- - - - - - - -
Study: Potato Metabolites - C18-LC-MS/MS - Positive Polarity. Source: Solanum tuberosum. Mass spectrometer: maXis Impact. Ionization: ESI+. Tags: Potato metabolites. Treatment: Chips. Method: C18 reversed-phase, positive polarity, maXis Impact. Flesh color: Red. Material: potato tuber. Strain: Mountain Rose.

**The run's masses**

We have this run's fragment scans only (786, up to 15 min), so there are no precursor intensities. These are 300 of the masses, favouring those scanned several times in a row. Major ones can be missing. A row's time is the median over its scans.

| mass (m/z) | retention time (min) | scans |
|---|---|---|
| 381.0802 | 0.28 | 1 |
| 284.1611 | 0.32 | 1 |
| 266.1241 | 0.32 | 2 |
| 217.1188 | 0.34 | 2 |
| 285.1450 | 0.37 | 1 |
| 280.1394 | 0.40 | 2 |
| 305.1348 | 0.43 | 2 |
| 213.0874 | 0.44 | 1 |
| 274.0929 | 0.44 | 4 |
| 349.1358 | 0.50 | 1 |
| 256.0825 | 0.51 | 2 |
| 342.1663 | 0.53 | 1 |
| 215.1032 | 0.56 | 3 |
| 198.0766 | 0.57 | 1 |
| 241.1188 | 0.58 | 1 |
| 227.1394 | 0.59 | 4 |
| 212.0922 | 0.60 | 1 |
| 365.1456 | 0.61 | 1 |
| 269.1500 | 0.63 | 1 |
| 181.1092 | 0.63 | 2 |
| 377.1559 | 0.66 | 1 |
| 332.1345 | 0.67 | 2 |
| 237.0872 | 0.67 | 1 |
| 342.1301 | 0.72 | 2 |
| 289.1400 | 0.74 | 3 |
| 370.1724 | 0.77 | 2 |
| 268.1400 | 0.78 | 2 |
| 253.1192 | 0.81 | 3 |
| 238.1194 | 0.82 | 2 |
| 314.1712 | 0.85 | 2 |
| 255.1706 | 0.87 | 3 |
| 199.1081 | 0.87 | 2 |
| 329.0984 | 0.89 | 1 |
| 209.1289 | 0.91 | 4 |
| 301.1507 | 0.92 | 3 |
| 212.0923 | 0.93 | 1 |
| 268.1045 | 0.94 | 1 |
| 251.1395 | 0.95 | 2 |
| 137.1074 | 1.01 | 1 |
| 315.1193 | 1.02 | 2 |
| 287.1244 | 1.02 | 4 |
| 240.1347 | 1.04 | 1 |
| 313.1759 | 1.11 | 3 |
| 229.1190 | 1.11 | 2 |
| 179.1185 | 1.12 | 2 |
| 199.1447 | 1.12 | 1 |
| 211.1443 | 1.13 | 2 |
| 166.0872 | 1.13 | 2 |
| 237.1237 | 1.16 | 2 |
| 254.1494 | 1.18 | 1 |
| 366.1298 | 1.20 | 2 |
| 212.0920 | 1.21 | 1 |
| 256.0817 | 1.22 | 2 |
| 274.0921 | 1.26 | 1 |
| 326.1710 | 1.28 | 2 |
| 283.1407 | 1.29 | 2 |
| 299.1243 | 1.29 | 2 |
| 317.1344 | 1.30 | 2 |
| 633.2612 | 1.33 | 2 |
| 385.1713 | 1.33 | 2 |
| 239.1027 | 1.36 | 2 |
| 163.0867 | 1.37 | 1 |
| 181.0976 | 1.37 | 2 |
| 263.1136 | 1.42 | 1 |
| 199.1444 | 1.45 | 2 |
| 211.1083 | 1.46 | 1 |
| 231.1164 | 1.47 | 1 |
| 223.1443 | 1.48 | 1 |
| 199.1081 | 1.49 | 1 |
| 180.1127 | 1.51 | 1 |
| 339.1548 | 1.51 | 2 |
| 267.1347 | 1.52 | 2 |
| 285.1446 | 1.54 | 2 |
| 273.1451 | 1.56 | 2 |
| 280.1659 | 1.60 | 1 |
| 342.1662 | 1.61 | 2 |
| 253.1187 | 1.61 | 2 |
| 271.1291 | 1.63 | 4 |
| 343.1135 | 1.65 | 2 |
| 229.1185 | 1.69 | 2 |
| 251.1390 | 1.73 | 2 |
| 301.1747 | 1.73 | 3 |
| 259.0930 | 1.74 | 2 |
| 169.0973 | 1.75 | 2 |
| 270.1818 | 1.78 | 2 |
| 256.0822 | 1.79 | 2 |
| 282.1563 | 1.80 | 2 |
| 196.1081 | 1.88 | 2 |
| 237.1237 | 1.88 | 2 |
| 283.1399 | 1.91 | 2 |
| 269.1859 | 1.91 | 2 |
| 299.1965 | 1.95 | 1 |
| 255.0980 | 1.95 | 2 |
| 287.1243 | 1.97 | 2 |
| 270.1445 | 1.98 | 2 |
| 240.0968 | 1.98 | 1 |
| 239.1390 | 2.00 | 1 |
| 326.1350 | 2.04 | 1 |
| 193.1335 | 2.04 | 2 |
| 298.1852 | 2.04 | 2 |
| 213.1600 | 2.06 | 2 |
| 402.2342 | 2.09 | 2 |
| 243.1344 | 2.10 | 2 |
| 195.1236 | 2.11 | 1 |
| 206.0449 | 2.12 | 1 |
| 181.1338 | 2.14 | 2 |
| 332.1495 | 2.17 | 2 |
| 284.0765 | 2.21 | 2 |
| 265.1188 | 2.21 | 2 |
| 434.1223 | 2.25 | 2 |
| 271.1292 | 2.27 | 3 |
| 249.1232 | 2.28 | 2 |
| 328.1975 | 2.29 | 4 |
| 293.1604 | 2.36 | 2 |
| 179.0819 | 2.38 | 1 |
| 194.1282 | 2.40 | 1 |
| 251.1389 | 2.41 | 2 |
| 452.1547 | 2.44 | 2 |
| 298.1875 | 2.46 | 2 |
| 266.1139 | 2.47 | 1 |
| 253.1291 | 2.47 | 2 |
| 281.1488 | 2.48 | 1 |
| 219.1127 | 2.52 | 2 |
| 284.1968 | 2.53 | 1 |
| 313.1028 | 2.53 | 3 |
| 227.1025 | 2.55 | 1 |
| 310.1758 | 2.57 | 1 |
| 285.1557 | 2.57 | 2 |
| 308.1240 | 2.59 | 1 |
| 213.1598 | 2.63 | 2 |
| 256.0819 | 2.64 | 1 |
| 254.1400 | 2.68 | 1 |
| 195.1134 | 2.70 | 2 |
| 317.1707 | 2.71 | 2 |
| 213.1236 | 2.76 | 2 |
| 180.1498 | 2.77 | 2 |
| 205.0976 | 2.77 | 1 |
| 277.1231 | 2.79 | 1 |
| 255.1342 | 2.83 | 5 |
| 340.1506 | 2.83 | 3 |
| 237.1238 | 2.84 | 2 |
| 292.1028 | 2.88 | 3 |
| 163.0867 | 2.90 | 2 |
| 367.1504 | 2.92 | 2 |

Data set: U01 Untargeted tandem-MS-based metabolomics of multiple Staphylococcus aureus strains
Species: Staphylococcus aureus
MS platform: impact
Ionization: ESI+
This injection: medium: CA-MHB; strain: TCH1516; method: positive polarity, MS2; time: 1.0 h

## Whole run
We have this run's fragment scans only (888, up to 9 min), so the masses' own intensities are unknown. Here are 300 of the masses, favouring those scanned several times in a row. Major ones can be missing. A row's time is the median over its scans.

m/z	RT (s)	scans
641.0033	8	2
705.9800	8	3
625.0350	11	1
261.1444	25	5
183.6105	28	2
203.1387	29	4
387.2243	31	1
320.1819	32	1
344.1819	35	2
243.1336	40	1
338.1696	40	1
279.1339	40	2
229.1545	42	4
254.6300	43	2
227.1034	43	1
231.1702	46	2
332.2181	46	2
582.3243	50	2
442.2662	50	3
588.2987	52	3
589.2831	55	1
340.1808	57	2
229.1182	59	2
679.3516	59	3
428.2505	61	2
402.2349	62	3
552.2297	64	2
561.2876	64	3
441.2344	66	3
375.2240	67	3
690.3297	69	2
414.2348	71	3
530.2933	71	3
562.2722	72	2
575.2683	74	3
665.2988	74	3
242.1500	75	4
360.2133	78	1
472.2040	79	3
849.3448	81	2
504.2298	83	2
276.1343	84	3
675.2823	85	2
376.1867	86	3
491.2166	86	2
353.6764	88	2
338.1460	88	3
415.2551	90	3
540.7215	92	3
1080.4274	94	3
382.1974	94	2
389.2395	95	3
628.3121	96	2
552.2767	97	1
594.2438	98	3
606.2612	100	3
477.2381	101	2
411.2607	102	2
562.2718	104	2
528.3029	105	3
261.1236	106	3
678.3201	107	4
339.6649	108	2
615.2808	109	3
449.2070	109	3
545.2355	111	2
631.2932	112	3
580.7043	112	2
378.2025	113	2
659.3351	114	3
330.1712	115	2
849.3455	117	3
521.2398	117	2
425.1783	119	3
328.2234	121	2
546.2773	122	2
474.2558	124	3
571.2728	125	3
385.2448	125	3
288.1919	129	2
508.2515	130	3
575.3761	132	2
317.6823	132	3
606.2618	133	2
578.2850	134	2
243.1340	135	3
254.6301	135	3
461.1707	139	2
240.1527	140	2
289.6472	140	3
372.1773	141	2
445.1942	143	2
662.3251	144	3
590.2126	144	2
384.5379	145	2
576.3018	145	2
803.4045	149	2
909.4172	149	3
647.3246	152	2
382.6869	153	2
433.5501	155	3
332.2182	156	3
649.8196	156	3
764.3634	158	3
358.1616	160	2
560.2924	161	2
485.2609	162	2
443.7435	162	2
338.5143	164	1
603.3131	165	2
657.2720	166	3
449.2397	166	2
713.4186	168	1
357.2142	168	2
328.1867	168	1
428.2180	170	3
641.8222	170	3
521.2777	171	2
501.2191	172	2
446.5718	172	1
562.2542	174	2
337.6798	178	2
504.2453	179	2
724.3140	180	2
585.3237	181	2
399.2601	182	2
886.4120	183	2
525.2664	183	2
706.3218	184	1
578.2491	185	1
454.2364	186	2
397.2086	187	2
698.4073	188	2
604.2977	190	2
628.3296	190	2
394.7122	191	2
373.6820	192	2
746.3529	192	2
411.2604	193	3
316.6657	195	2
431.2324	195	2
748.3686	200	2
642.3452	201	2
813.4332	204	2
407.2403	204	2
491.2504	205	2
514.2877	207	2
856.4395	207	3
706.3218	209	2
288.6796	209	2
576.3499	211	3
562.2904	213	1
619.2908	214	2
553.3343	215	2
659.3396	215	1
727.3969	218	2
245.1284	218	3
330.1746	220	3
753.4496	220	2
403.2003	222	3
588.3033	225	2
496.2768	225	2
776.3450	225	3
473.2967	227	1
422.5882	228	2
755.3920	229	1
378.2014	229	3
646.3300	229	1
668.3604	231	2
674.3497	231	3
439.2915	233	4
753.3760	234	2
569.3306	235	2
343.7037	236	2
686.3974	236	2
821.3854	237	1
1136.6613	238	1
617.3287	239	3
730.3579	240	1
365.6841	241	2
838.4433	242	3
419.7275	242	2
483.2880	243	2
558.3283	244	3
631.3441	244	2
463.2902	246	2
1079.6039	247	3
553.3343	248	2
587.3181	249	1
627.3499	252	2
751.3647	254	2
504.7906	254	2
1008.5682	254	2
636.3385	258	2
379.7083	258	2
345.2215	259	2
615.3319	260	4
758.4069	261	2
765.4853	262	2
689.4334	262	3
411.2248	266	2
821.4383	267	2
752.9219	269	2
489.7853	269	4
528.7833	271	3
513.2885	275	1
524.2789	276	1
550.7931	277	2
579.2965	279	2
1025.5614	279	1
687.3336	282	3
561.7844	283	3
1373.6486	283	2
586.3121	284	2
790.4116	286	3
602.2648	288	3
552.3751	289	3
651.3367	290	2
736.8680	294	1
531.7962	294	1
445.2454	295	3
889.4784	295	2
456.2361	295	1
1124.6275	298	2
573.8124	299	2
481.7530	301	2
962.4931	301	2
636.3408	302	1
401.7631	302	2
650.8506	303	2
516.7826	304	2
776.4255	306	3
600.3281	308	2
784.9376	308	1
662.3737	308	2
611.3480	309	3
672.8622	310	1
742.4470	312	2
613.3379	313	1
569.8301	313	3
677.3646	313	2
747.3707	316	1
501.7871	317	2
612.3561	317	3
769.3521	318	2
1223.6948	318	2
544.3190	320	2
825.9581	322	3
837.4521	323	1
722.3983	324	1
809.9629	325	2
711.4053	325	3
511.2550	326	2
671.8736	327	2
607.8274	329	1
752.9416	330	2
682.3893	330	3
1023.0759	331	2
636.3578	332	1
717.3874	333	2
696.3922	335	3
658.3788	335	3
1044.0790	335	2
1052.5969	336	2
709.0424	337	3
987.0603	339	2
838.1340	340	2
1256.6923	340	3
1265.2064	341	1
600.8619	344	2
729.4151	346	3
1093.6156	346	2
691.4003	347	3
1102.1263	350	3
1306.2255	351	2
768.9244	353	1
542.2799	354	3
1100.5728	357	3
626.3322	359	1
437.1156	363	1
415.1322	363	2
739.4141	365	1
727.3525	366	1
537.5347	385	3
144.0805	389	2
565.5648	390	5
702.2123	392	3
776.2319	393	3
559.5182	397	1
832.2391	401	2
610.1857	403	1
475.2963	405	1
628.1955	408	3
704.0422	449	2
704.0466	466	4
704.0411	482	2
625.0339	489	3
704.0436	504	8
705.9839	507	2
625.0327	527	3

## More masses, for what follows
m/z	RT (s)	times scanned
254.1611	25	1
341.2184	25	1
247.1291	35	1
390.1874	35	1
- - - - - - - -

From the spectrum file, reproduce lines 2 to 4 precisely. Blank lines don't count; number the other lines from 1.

**The run's masses**

We have this run's fragment scans only (786, up to 15 min), so there are no precursor intensities. These are 300 of the masses, favouring those scanned several times in a row. Major ones can be missing. A row's time is the median over its scans.

| mass (m/z) | retention time (min) | scans |